South Korea lagged far behind Japan in attracting foreign travelers this year as more Chinese visited the island nation due to a cheaper yen, tourism data showed Wednesday.
The number of inbound visitors to Japan rose 45 percent on-year to 7.53 million in the first five months of this year, compared with 5.92 million visitors to South Korea, according to the latest data by the two nations' tourism organizations.
It is the first time in seven years that Japan has lured more foreign travelers than South Korea.
The reversal illustrated changing preferences of Chinese, the biggest tourism source for South Korea over the past years.
Chinese have growingly flocked to Japan since September to take advantage of the plunge in the value of the yen as well as eased visa rules and tax incentives, led by young shoppers in their 20s and 30s.
Despite the frayed bilateral ties over territorial disputes, the number of Chinese visitors to Japan soared 83.2 percent on-year to 2.4 million in 2014.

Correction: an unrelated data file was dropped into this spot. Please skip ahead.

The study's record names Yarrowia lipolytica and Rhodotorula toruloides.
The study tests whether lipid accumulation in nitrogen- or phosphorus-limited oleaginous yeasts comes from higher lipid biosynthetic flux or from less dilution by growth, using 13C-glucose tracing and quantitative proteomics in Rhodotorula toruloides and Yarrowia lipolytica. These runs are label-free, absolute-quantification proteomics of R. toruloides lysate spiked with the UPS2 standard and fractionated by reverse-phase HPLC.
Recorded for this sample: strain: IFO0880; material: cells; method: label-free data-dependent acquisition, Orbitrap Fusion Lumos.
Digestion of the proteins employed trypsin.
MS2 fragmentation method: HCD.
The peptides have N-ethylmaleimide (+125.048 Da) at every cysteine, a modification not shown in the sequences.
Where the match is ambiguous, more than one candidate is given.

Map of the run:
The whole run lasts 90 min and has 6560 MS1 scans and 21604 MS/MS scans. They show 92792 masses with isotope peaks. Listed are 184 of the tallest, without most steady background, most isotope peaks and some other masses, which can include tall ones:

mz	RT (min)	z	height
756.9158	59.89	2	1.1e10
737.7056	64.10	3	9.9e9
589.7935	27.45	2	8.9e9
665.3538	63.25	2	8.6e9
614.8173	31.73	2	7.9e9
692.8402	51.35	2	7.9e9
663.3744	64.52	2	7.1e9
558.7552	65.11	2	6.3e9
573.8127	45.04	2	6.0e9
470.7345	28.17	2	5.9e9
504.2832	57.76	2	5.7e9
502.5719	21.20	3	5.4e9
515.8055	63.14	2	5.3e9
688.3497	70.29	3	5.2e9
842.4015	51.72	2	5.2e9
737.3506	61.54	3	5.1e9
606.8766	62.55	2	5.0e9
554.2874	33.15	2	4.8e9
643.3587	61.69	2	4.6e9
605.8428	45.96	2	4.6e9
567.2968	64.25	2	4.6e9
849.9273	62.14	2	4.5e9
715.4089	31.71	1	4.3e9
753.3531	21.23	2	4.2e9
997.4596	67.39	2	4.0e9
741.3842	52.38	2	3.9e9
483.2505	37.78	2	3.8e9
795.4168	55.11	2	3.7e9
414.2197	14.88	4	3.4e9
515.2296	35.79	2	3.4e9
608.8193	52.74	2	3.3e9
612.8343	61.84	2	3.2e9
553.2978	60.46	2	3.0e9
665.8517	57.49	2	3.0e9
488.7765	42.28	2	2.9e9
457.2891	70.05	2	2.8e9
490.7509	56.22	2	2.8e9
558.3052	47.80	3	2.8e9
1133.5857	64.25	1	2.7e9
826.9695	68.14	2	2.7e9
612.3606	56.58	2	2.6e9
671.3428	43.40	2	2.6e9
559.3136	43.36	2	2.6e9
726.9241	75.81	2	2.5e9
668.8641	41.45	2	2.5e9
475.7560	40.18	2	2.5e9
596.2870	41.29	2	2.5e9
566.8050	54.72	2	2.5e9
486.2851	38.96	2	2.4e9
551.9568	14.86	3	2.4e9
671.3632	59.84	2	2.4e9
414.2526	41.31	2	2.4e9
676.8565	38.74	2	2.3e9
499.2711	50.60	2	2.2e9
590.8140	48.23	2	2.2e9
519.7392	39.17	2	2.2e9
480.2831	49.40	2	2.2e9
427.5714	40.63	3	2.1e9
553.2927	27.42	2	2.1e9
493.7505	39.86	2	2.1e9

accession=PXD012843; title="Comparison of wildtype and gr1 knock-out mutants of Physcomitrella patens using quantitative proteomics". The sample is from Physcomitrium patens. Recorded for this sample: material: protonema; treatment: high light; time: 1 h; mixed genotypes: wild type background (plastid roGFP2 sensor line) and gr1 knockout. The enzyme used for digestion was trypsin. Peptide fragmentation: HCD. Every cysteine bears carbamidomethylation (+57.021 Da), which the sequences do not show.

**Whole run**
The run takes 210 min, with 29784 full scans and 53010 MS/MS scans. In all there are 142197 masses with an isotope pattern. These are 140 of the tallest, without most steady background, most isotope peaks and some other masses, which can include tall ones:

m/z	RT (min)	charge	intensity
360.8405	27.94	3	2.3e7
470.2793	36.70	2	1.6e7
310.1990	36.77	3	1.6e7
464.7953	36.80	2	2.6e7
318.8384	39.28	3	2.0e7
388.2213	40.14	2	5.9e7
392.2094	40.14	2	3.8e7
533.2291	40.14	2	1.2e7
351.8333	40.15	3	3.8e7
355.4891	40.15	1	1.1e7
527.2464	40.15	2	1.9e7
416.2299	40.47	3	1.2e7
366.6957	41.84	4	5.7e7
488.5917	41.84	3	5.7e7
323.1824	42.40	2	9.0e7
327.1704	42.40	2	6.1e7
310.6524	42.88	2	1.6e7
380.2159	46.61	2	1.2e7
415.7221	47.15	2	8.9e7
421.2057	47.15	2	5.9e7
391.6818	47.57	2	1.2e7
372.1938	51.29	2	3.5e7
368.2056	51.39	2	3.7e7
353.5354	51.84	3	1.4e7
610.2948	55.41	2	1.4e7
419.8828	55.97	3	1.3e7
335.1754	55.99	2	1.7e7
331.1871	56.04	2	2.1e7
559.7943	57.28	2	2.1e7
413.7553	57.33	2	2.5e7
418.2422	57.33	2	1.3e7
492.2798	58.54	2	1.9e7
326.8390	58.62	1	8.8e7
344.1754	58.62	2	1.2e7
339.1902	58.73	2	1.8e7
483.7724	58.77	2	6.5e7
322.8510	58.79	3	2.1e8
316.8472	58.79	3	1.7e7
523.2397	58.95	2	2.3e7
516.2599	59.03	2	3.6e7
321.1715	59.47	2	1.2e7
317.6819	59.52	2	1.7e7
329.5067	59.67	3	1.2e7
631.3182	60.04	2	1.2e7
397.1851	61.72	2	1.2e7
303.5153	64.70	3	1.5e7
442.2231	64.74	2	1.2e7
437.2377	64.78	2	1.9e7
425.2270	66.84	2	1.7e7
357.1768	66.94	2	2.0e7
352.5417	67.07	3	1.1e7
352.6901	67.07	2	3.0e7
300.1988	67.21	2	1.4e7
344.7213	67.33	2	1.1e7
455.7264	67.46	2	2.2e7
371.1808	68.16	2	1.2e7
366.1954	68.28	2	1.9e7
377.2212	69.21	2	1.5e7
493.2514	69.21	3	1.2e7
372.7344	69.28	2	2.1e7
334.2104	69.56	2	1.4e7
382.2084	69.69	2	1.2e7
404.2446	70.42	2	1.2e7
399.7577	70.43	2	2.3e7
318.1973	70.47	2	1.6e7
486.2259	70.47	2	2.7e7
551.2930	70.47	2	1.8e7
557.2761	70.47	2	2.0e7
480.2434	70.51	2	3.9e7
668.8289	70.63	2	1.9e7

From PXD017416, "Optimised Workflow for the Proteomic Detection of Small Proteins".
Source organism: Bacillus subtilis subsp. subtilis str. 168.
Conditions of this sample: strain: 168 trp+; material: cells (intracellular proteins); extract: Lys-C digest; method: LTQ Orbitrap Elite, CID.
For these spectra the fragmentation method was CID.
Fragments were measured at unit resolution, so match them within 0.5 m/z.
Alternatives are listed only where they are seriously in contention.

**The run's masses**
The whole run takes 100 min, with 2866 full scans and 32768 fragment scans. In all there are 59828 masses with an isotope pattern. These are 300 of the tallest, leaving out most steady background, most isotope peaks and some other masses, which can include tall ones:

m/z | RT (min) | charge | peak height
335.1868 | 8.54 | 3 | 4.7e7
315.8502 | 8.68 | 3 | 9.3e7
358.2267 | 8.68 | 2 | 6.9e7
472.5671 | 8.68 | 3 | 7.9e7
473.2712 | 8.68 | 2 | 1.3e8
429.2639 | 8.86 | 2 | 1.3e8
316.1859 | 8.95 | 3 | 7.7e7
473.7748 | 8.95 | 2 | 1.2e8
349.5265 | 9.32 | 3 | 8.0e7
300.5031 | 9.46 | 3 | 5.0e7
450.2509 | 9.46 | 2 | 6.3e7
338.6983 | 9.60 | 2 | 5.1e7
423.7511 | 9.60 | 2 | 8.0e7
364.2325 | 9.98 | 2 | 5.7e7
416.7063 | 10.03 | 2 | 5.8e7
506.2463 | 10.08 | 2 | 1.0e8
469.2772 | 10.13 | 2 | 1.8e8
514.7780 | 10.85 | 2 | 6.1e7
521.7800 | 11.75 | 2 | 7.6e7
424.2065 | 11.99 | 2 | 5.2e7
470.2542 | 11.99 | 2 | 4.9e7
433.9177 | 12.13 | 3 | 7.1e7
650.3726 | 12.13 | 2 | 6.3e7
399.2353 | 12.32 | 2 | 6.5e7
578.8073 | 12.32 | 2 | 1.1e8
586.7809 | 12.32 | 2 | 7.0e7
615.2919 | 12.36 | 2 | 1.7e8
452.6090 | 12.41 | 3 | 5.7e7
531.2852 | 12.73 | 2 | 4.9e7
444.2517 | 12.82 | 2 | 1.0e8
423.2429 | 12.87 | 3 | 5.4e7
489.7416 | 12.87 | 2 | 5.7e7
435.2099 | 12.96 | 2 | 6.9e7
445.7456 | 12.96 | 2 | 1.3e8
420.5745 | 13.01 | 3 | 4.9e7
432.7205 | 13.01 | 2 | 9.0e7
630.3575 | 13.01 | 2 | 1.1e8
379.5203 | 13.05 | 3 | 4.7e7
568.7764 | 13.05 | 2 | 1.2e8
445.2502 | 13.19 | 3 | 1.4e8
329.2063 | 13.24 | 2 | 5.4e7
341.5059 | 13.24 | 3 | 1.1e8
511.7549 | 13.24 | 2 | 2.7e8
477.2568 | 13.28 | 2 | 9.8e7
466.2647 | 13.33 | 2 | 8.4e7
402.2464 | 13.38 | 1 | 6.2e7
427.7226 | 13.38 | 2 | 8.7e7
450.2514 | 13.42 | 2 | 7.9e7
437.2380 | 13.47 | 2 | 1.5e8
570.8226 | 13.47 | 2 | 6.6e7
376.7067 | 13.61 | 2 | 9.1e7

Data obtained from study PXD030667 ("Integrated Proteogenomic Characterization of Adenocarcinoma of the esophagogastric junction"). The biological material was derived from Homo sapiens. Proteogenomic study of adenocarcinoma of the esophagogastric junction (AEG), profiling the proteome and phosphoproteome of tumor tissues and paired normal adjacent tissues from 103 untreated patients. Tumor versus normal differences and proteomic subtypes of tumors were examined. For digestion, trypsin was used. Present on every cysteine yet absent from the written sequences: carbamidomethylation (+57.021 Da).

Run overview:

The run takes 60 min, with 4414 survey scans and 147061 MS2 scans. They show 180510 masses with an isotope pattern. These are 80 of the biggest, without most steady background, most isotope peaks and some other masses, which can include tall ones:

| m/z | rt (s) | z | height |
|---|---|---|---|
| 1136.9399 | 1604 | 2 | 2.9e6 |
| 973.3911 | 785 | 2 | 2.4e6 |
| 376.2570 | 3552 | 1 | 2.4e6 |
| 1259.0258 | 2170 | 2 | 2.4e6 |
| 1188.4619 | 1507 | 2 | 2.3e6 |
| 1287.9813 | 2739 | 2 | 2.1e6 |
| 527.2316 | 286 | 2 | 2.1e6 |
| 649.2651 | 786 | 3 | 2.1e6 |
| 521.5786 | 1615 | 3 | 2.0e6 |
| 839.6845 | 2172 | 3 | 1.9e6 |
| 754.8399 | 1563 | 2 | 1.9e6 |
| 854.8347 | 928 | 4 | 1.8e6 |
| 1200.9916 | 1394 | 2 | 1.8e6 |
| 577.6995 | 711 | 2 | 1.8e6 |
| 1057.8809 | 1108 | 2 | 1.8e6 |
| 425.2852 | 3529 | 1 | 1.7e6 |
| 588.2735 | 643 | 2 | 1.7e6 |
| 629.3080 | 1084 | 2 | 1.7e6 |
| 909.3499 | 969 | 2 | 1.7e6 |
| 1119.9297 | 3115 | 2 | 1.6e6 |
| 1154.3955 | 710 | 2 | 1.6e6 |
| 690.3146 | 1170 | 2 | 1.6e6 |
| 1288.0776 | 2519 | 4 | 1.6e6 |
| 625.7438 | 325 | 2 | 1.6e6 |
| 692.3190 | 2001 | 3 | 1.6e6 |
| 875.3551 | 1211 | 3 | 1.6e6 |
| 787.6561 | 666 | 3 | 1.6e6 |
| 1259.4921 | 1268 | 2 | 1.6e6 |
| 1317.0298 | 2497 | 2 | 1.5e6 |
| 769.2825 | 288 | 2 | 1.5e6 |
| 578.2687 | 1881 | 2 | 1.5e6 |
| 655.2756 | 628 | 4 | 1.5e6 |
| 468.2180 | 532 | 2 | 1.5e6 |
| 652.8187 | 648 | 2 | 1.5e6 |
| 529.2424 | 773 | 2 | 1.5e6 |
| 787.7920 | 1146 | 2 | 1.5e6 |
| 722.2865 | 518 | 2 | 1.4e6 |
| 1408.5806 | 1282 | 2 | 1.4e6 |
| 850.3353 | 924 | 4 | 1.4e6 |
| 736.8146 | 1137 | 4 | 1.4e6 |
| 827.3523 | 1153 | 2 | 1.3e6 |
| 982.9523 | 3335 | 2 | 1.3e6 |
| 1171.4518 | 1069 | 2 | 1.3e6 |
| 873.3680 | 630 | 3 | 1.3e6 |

A total of 1.71 million Chinese visited Japan through May this year, already accounting for 71.2 percent of the total figure last year, according to the Japan National Tourism Organization.
The trend is expected to come to the surface this month as a growing number of Chinese have shunned South Korea in the wake of the Middle East Respiratory Syndrome outbreak.
According to the Korea Tourism Organization, 125,150 foreigners called off their trips in the month following the first outbreak on May 20, most of them were from China and Hong Kong.
The local tourism and accommodation industries worry that the recent cancellations could lower the booking rate for the summer season, which could in turn dampen consumer sentiment and the domestic economy. (Yonhap)